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Old Sep 27th 2016, 04:20 PM
Abishai100 Abishai100 is offline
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Default X-Men

X-Men (Marvel Comics) is an entertainment/comic franchise featuring animated series, video games, and full-length films.

The franchise presents stories about unusual genetic mutants who exhibit great powers and must exhibit equal degrees of social consciousness and responsibility.

X-Men characters include Cyclops and Wolverine and Storm (heroes); and Magneto and Mystique and Ruckus (villains).

The X-Men are led by the wise telepath Professor Xavier who believes mutants can be raised and educated so as to peacefully integrate them into mainstream society. Professor Xavier is challenged by the claims of his rival (often villainous) Magneto (a super-mutant who can manipulate magnetic fields) who recruits his own eschewed mutants for a revolution against human civilization.

The real world in the modern age is filled with intellectual endeavors reflected in the story themes in the X-Men (Marvel Comics) universe: e.g., ethics implications of the Human Genome Project, the Paralympic Games, multiculturalism politics, biophysics research, etc.

In 1995, I attended the Harvard Summer School (HSS) program where I studied biology and toured Harvard (arguably the world's best university) and explored the culture of Boston, Massachusetts, and met young students my age from around the world.

It was during my studies at HSS where I started making intellectual links between X-Men (Marvel Comics) and socio-cultural trends in American education.

Professor Xavier heads his own institute (or 'school'), and this school (The Xavier Institute) represents 'educational dystopia.'

To date, 8 full-length X-Men films have been produced in Hollywood (USA), and signify an American investment in 'Eugenics consciousness.'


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Cyclops and Wolverine did not know what to expect from their new guardian Professor Xavier, a telepath (and mutant like them). Cyclops and Wolverine were only 14 years-old and were ready to enroll in the Johns Hopkins summer school program under Professor Xavier's endorsement. The following summer, they would be enrolled as Xavier's first students in his Institute for Mutants. Cyclops and Wolverine did not see eye-to-eye, but they both respected Professor Xavier.

Magneto had been training his two deadly mutants, Ruckus and Mystique. The three of them planned to storm Xavier's mansion and kidnap mutant students Xavier was training for his pro-democracy crusade. Magneto wanted to use the social popularity of the Johns Hopkins summer school program to defame Xavier's institute and claim that since humans have their own summer school, mutants should have their own too (and never seek assimilation into civilization).

Wolverine stood face-to-face with Ruckus. Wolverine had special mutant steel knuckle blades which he used to claw away at his adversaries. Ruckus had deformed vocal cords which enabled him shatter sound waves. As Wolverine ran towards Ruckus, the screamer contorted phonons to shock the heroic mutant. Wolverine managed to handle Ruckus and deliver him to Professor Xavier's incarceration-rehabilitation division of the Xavier Institute. There, Xavier did his best to persuade Ruckus to join Xavier's team of mutant 'X-Men' and champion democracy, but the untrustworthy mutant insisted he be returned to Magneto's army.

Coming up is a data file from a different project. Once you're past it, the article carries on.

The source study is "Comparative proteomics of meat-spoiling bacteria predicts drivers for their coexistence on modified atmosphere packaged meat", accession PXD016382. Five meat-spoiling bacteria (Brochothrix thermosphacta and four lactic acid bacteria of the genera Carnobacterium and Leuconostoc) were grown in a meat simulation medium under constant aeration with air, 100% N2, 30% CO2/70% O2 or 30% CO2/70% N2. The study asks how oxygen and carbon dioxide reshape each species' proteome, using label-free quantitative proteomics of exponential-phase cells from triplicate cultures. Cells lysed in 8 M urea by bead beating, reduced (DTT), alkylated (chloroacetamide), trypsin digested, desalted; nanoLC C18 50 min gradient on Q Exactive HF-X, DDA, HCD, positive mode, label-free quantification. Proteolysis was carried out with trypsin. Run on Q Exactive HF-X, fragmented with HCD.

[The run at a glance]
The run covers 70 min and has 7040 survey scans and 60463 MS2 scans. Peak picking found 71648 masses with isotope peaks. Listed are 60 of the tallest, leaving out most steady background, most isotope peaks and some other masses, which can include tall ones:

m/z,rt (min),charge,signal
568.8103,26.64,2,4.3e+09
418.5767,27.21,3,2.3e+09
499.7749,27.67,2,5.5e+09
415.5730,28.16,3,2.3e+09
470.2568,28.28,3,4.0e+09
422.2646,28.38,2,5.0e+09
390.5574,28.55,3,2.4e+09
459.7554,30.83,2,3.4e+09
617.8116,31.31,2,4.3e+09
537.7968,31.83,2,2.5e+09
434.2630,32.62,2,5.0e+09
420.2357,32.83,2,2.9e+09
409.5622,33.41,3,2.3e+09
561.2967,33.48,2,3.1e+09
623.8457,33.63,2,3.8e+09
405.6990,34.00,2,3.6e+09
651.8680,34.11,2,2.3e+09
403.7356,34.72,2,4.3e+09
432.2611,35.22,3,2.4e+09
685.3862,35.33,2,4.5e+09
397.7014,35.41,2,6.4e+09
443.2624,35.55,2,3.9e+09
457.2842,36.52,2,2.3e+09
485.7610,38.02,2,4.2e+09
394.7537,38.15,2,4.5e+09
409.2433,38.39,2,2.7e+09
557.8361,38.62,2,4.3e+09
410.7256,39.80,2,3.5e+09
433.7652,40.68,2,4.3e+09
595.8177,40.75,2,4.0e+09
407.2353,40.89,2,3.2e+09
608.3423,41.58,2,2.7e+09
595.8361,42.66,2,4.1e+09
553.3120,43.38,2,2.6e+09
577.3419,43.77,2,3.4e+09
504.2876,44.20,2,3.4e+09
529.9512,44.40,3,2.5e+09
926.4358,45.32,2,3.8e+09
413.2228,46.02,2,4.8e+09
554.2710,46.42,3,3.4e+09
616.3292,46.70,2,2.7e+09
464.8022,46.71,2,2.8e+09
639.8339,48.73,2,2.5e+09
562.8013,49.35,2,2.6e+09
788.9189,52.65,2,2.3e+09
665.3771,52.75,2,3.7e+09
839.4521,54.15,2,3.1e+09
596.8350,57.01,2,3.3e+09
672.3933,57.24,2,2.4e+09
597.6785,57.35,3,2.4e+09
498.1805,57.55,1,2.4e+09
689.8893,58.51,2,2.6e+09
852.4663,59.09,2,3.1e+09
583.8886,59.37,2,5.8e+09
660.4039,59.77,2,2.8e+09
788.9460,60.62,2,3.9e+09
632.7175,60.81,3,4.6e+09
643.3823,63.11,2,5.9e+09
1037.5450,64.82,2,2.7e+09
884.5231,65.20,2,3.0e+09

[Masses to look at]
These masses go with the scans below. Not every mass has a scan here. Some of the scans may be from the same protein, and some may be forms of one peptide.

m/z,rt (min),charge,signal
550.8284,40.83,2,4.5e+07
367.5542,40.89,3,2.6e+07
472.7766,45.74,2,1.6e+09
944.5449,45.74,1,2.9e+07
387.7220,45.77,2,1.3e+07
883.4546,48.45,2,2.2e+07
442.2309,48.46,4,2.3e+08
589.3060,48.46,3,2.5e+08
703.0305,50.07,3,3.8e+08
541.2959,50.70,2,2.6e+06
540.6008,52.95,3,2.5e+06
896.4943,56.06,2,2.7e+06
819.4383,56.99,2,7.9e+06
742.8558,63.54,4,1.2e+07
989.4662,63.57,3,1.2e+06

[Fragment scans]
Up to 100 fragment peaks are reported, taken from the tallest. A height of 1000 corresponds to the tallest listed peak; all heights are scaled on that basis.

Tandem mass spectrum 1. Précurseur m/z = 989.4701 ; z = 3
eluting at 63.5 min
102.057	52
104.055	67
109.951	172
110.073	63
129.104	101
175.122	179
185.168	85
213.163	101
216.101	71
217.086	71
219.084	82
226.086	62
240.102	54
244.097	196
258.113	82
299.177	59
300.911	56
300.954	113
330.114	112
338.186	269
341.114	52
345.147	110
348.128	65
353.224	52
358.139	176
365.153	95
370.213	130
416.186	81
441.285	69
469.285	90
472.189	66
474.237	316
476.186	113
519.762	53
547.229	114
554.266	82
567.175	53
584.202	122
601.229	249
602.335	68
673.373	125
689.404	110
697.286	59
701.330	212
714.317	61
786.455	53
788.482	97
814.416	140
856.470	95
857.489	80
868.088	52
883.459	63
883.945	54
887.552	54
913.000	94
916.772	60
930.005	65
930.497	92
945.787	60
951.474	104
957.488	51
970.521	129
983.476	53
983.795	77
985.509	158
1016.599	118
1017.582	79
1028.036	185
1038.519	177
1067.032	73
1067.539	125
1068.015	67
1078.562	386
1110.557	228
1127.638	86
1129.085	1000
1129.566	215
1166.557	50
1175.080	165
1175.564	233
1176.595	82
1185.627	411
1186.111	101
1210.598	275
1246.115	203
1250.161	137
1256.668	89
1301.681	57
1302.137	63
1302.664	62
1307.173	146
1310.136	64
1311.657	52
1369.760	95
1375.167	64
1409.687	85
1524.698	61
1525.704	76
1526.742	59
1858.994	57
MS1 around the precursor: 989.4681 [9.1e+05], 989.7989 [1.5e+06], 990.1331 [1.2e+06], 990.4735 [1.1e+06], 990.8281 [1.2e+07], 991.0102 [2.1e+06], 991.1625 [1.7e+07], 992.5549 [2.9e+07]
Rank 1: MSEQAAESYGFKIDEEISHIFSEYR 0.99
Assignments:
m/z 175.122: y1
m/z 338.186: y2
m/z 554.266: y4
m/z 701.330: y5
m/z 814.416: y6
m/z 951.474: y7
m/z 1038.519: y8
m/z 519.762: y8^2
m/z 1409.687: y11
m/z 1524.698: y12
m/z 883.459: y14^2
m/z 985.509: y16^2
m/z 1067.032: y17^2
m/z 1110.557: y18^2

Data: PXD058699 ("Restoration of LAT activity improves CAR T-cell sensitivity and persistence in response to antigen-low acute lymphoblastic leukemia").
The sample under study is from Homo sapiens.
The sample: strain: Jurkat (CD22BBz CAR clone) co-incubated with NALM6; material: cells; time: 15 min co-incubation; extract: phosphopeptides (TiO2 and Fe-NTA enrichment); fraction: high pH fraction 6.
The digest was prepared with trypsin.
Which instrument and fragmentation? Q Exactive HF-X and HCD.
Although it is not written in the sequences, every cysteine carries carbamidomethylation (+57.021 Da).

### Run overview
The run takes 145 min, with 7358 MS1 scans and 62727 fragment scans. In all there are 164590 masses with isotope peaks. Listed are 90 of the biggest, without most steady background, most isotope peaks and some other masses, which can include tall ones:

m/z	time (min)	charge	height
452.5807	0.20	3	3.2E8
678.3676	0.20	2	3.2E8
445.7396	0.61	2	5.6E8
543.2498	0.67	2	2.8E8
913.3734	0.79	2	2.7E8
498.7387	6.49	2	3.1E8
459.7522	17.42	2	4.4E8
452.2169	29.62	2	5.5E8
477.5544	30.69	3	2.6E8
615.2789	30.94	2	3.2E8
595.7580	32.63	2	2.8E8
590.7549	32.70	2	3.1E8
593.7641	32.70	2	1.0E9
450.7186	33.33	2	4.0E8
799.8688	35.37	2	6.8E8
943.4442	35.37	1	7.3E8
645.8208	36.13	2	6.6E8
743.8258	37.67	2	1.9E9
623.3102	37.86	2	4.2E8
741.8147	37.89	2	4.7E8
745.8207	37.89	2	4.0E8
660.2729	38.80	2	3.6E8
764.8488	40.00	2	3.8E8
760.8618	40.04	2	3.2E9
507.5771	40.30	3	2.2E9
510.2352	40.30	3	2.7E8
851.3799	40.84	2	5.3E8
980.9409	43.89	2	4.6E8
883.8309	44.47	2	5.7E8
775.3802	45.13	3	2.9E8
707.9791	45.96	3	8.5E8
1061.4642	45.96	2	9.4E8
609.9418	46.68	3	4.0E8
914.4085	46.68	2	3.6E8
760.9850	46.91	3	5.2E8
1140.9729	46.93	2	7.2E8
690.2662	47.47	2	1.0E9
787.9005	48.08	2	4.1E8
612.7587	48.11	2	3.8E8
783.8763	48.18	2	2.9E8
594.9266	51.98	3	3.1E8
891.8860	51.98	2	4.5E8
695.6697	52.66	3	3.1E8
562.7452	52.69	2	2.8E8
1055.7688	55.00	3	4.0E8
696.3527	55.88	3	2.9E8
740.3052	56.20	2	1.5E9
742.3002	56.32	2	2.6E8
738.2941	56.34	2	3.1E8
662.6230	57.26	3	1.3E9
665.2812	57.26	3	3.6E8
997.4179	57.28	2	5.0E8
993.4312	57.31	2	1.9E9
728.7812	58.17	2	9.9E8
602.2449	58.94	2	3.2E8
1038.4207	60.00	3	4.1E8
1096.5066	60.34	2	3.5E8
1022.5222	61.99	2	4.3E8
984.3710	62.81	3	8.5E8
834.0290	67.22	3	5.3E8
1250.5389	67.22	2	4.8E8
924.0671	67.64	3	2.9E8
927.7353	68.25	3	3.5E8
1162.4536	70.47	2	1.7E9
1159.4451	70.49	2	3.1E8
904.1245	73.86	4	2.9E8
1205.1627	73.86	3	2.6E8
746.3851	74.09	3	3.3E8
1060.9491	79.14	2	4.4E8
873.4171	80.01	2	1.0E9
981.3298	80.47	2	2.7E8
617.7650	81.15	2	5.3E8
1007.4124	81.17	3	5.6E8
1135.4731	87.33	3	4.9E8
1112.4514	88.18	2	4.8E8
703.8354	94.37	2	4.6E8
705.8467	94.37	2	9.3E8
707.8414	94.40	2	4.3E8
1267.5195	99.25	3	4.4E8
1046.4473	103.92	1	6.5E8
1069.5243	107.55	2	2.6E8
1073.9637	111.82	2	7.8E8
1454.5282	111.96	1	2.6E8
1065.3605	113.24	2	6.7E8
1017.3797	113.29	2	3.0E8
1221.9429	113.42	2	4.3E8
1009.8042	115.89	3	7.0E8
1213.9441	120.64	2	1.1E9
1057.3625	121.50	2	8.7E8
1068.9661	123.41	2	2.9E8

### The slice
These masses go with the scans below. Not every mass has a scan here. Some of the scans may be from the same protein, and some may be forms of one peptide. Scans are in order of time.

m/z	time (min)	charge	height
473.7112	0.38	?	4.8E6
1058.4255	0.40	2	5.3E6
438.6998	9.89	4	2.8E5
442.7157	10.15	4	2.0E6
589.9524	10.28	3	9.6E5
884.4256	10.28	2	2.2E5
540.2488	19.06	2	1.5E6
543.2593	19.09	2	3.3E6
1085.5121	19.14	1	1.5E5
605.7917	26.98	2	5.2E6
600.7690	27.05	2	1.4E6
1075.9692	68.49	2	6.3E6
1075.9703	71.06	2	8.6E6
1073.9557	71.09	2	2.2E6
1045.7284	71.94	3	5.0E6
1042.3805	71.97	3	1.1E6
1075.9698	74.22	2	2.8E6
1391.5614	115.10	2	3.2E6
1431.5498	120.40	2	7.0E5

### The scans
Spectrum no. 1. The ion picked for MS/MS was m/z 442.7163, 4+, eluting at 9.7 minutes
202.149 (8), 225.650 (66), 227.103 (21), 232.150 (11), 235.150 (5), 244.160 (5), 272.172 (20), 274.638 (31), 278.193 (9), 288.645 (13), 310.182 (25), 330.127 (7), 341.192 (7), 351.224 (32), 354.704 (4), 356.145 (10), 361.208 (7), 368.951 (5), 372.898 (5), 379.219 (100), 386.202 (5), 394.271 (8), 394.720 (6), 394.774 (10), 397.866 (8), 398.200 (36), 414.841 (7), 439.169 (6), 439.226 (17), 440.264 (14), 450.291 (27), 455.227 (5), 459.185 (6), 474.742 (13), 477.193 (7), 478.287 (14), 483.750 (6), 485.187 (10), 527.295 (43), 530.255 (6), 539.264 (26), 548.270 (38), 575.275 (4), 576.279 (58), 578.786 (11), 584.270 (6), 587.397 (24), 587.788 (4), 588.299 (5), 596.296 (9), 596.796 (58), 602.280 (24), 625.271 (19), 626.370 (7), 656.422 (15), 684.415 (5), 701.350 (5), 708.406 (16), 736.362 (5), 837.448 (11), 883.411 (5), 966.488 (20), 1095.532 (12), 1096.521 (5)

Rogue, the wife of Gambit (mutant member of Xavier's X-Men), was looking at a photo of her son Demon (a mutant she camouflaged) who was attending the Johns Hopkins summer school program in Maryland (USA). Rogue was happy with her life and her allegiance to Gambit and Xavier, but she secretly hoped that her son Demon would flourish at Johns Hopkins and refused to have him be paraded as a mutant with powers in front of an uncaring human race.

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X-Men (Wikipedia)


Harvard Summer School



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Old May 24th 2017, 03:38 AM
Abishai100 Abishai100 is offline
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Arrow Teamwork Thesis!

It's interesting to note how a coordination/teamwork-themed film franchise such as Marvel Comics' X-Men can be contrasted with other non-fantasy teamwork films such as Ronin and Force 10 from Navarone.

Ronin (Robert De Niro) tells the story of a group of expatriate servicemen and special-ops soldiers gathered as 'samurai-for-hire' in a special and mysterious package-lifting mission (possibly involving the IRA).

Force 10 from Navarone (Robert Shaw) tells the story of a special American military force sent to Europe to destroy a bridge (during WWII) vital to the enemy.

Both these films celebrate a human appreciation of teamwork and group flexibility and can therefore be compared to the 'fantasy-realm' social-cohesion and group-coordination themed storytelling in the X-Men franchise.

IMO, such analysis informs our modern age assessment of 'teamwork-metrics' as it relates to institutions such as NASDAQ, NATO, UN, and EU (European Union).

Without an appropriate perspective (and artistic celebration) of 'teamwork-ethos,' we can't appreciate the psychological gravity involved with nouveau-intelligence issues such as 'civilization evolution' and even genetic-cloning as it relates to global decision-making (exemplified in the X-Men franchise).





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